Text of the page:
Newspaper article Pittsburgh Post-Gazette (Pittsburgh, PA)

Sarah Mclachlan Plays along with Her Life's Changes

Newspaper article Pittsburgh Post-Gazette (Pittsburgh, PA)

Sarah Mclachlan Plays along with Her Life's Changes

Article excerpt

The singer-songwriter genre may have come of age in the 1960s and '70s, but it was redefined in the 1990s when what had been a mostly folk-rock fraternity embraced a new crop of smart, talented and successful wave of artists.

That decade witnessed an explosion of women on the commercial and alternative airwaves with Tori Amos, Sheryl Crow, Alanis Morissette, Sinead O'Connor, Jewel, Shawn Colvin, Paula Cole, Liz Phair, Tracy Chapman and Natalie Merchant.

And for that Sarah McLachlan deserves much of the praise.

The singer-songwriter with the ethereal mezzo-soprano was a known commodity in her native Canada before 1993's "Fumbling Towards Ecstasy" made her a star in the United States with such tracks as "Good Enough," "Hold On" and "Possession."

Ms. McLachlan was in the forefront of a new wave of women in rock, and she brought many of them together for the late-1990s touring music festival Lilith Fair, which she founded. But as good as the 1990s were to her, the 2000s have proven to be equally trying. She separated from her husband of 11 years and longtime drummer, Ashwin Sood, in 2008, and her 2010 Lilith Fair revival failed to muster the same enthusiasm as the tours from a decade ago, with poor sales leading to canceled dates and smaller venues.

That's behind her. The 44-year-old released her latest album in 2010, after a six-year break to raise two daughters. And last year she embarked on a trial run of a few tour dates with a symphony. The experiment went well enough that this summer she expanded the concept.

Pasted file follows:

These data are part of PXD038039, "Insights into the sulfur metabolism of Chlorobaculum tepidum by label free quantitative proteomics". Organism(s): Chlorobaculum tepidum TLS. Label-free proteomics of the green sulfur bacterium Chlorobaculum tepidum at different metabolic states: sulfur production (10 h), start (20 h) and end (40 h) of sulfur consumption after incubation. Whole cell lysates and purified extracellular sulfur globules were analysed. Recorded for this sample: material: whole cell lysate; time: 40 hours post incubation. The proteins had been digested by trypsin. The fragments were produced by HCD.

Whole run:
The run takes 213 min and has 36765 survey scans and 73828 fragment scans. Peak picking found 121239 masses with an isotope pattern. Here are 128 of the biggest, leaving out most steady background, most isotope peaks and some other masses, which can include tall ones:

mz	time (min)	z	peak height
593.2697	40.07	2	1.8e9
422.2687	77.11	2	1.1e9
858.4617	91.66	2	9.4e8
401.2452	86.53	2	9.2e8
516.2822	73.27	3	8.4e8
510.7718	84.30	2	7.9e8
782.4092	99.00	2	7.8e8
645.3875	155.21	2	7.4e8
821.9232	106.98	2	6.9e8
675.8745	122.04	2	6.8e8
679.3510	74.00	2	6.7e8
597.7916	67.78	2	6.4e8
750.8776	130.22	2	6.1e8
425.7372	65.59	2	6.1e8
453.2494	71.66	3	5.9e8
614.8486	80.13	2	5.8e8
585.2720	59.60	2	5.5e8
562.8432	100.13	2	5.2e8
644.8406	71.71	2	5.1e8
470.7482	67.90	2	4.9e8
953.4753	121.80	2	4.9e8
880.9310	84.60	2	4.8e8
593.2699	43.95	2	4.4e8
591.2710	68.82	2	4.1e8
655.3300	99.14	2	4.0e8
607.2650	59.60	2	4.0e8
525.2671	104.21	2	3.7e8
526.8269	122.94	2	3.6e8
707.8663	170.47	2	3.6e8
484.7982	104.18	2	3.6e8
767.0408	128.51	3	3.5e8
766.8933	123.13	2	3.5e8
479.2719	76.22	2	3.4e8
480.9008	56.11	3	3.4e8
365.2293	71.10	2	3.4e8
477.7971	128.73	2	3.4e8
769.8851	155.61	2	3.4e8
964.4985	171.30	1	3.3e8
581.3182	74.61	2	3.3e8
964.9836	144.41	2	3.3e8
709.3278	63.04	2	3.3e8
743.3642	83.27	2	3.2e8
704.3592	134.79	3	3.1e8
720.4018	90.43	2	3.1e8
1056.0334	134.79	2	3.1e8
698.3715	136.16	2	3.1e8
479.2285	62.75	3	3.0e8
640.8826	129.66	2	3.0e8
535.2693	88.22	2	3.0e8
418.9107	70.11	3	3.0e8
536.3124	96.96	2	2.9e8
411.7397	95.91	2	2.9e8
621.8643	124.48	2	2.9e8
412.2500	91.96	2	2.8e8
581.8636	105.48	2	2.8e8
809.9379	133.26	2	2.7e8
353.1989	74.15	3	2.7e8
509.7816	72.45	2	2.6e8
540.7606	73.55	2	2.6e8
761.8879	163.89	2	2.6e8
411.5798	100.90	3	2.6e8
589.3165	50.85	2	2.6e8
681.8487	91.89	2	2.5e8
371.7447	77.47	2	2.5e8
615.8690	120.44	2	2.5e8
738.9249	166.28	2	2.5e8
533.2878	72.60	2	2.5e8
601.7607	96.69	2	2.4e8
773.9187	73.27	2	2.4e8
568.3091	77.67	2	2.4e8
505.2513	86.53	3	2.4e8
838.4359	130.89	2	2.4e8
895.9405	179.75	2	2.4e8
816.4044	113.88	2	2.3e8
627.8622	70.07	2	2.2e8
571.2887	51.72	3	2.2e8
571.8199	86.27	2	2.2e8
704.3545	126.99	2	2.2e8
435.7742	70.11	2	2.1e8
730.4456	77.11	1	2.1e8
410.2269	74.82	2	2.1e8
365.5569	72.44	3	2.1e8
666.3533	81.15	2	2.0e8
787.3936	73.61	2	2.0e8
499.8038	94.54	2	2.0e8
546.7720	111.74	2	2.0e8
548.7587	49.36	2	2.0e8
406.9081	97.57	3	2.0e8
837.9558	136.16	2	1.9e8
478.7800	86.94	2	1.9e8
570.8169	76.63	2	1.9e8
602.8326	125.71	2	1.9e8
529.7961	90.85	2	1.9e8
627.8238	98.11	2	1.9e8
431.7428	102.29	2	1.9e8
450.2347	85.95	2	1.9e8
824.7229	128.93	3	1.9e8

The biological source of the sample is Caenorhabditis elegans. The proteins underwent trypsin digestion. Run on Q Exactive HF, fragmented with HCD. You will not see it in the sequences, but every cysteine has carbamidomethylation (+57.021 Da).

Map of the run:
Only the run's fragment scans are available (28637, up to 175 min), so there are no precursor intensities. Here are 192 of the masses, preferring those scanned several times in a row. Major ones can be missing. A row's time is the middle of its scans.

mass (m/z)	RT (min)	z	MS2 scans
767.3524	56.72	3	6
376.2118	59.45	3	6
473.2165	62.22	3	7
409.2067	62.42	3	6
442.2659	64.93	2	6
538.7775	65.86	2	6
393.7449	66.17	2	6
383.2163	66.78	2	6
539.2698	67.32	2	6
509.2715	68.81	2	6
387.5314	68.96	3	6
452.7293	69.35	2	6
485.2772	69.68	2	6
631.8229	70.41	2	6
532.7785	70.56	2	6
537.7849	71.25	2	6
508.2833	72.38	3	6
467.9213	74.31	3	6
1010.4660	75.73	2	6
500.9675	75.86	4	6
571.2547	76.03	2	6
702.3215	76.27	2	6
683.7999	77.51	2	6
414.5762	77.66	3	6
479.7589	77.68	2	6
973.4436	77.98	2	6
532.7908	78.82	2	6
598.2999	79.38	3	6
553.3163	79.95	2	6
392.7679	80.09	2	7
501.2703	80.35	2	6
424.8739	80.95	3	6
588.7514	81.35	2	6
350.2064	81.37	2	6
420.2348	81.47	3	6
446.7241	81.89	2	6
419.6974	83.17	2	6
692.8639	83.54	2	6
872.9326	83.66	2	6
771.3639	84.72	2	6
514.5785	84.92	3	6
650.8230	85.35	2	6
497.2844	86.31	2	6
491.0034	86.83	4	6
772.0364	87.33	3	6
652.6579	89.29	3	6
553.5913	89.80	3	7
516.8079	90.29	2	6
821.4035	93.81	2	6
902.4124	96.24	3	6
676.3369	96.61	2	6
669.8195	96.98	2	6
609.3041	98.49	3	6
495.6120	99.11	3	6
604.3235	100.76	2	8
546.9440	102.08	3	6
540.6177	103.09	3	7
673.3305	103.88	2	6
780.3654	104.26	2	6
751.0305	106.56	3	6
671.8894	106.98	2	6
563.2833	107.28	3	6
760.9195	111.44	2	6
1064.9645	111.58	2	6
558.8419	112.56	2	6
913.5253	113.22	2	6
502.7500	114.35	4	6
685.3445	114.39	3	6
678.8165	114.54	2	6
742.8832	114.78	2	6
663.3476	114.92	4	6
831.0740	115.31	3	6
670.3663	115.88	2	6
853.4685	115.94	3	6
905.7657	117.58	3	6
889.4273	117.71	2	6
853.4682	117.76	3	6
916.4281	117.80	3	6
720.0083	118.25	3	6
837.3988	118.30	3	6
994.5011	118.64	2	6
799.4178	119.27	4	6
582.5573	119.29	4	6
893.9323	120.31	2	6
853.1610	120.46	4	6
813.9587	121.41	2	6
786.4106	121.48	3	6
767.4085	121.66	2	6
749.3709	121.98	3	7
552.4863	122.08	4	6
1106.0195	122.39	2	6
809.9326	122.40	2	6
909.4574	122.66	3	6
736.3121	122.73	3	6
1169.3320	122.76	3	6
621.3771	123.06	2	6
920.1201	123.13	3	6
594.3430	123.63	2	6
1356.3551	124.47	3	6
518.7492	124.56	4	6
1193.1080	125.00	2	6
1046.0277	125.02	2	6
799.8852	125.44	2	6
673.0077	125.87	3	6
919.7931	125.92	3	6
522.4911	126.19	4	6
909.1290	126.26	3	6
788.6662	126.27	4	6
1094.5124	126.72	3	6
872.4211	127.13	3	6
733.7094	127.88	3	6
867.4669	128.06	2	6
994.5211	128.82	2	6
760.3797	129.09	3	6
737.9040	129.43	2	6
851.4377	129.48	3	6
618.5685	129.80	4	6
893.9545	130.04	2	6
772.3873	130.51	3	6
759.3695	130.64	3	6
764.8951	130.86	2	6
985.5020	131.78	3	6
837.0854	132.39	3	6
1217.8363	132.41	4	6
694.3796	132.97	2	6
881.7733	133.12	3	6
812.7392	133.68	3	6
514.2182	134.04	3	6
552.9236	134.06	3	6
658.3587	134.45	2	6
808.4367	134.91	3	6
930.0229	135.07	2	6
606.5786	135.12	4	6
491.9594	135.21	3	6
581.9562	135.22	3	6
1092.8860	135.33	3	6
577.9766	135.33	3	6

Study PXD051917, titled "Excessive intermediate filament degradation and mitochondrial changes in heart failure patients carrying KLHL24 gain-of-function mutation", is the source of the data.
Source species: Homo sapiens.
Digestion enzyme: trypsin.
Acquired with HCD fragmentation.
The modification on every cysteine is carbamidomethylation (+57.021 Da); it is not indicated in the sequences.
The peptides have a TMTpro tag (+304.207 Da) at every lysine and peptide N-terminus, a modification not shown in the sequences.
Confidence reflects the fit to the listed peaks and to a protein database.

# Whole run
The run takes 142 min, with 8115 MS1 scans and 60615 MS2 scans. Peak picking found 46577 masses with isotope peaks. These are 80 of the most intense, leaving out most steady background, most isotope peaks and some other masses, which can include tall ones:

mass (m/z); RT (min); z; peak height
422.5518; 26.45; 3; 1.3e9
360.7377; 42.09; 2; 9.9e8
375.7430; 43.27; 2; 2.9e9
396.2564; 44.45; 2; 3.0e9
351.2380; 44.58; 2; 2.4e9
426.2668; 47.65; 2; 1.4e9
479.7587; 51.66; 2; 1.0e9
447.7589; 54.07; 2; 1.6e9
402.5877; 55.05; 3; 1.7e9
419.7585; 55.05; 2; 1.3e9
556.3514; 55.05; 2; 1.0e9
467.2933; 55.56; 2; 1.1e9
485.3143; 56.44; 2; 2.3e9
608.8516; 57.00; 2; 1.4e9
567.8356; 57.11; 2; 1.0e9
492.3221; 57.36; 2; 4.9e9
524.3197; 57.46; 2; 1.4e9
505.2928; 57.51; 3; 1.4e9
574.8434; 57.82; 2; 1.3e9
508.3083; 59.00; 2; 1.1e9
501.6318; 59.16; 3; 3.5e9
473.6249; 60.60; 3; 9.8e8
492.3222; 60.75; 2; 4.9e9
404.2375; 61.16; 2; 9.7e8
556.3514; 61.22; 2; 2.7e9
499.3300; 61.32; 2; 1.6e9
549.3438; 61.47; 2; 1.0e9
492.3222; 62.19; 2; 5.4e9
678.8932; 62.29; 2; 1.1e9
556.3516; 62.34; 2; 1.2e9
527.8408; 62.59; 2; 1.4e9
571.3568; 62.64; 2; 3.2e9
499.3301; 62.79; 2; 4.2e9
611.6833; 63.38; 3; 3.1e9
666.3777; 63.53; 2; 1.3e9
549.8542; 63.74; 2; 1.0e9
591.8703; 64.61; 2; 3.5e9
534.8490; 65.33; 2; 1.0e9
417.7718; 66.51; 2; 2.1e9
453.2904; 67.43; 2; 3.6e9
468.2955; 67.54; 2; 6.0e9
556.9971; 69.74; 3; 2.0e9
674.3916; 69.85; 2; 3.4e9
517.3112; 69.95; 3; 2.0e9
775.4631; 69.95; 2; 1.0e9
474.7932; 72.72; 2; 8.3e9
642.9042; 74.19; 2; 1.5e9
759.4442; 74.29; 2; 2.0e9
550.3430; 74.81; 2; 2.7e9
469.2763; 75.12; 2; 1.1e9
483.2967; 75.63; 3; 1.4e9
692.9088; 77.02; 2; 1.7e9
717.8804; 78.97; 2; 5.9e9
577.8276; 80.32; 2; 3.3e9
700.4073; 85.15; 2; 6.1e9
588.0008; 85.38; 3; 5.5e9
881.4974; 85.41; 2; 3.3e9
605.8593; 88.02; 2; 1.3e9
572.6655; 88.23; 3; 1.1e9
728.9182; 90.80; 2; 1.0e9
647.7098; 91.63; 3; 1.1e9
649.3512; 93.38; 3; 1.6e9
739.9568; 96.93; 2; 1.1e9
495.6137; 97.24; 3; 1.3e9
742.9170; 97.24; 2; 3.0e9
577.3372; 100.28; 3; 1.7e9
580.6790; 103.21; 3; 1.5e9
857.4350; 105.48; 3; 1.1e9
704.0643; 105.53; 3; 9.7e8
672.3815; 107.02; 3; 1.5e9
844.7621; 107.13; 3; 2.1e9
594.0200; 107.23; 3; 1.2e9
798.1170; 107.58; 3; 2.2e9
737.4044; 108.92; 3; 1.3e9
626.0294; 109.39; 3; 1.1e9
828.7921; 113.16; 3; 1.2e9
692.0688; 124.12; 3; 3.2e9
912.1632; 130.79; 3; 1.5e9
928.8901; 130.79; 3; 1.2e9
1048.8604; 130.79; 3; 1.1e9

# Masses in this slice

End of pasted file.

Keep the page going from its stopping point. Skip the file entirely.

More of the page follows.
In a recent phone interview, she talked about the tour, and her crazy-busy schedule being a touring musician and mother.

Why did you decide to tour with an orchestra?

I only did four shows last year and that was sort of a test run to see if I would like it or how it would feel because I'd never done it before and I fell in love with it, thus we decided to do a more lengthy run this summer.

For the tour, did you choose songs that lent themselves more toward a symphonic arrangement, or did you want to push the material in a new direction?

There's the obvious choices of the hits and the singles and what does everybody want to hear, and then I tried to pick ones that would lend themselves very well to an orchestral arrangement. Like "Love Comes" sounds so beautiful with a symphony and "Angel" sounds amazing. So the pieces that don't have a band attached, where the symphony can really take over. "Sweet Surrender" is one of those. I wrote it as a ballad, but of course on the record it's much more upbeat. So I took it back to its original piano form and then challenged the arranger to come up with something that was dark and moody to go along with it.

How do you balance all of your projects, along with being a full- time musician and mom? …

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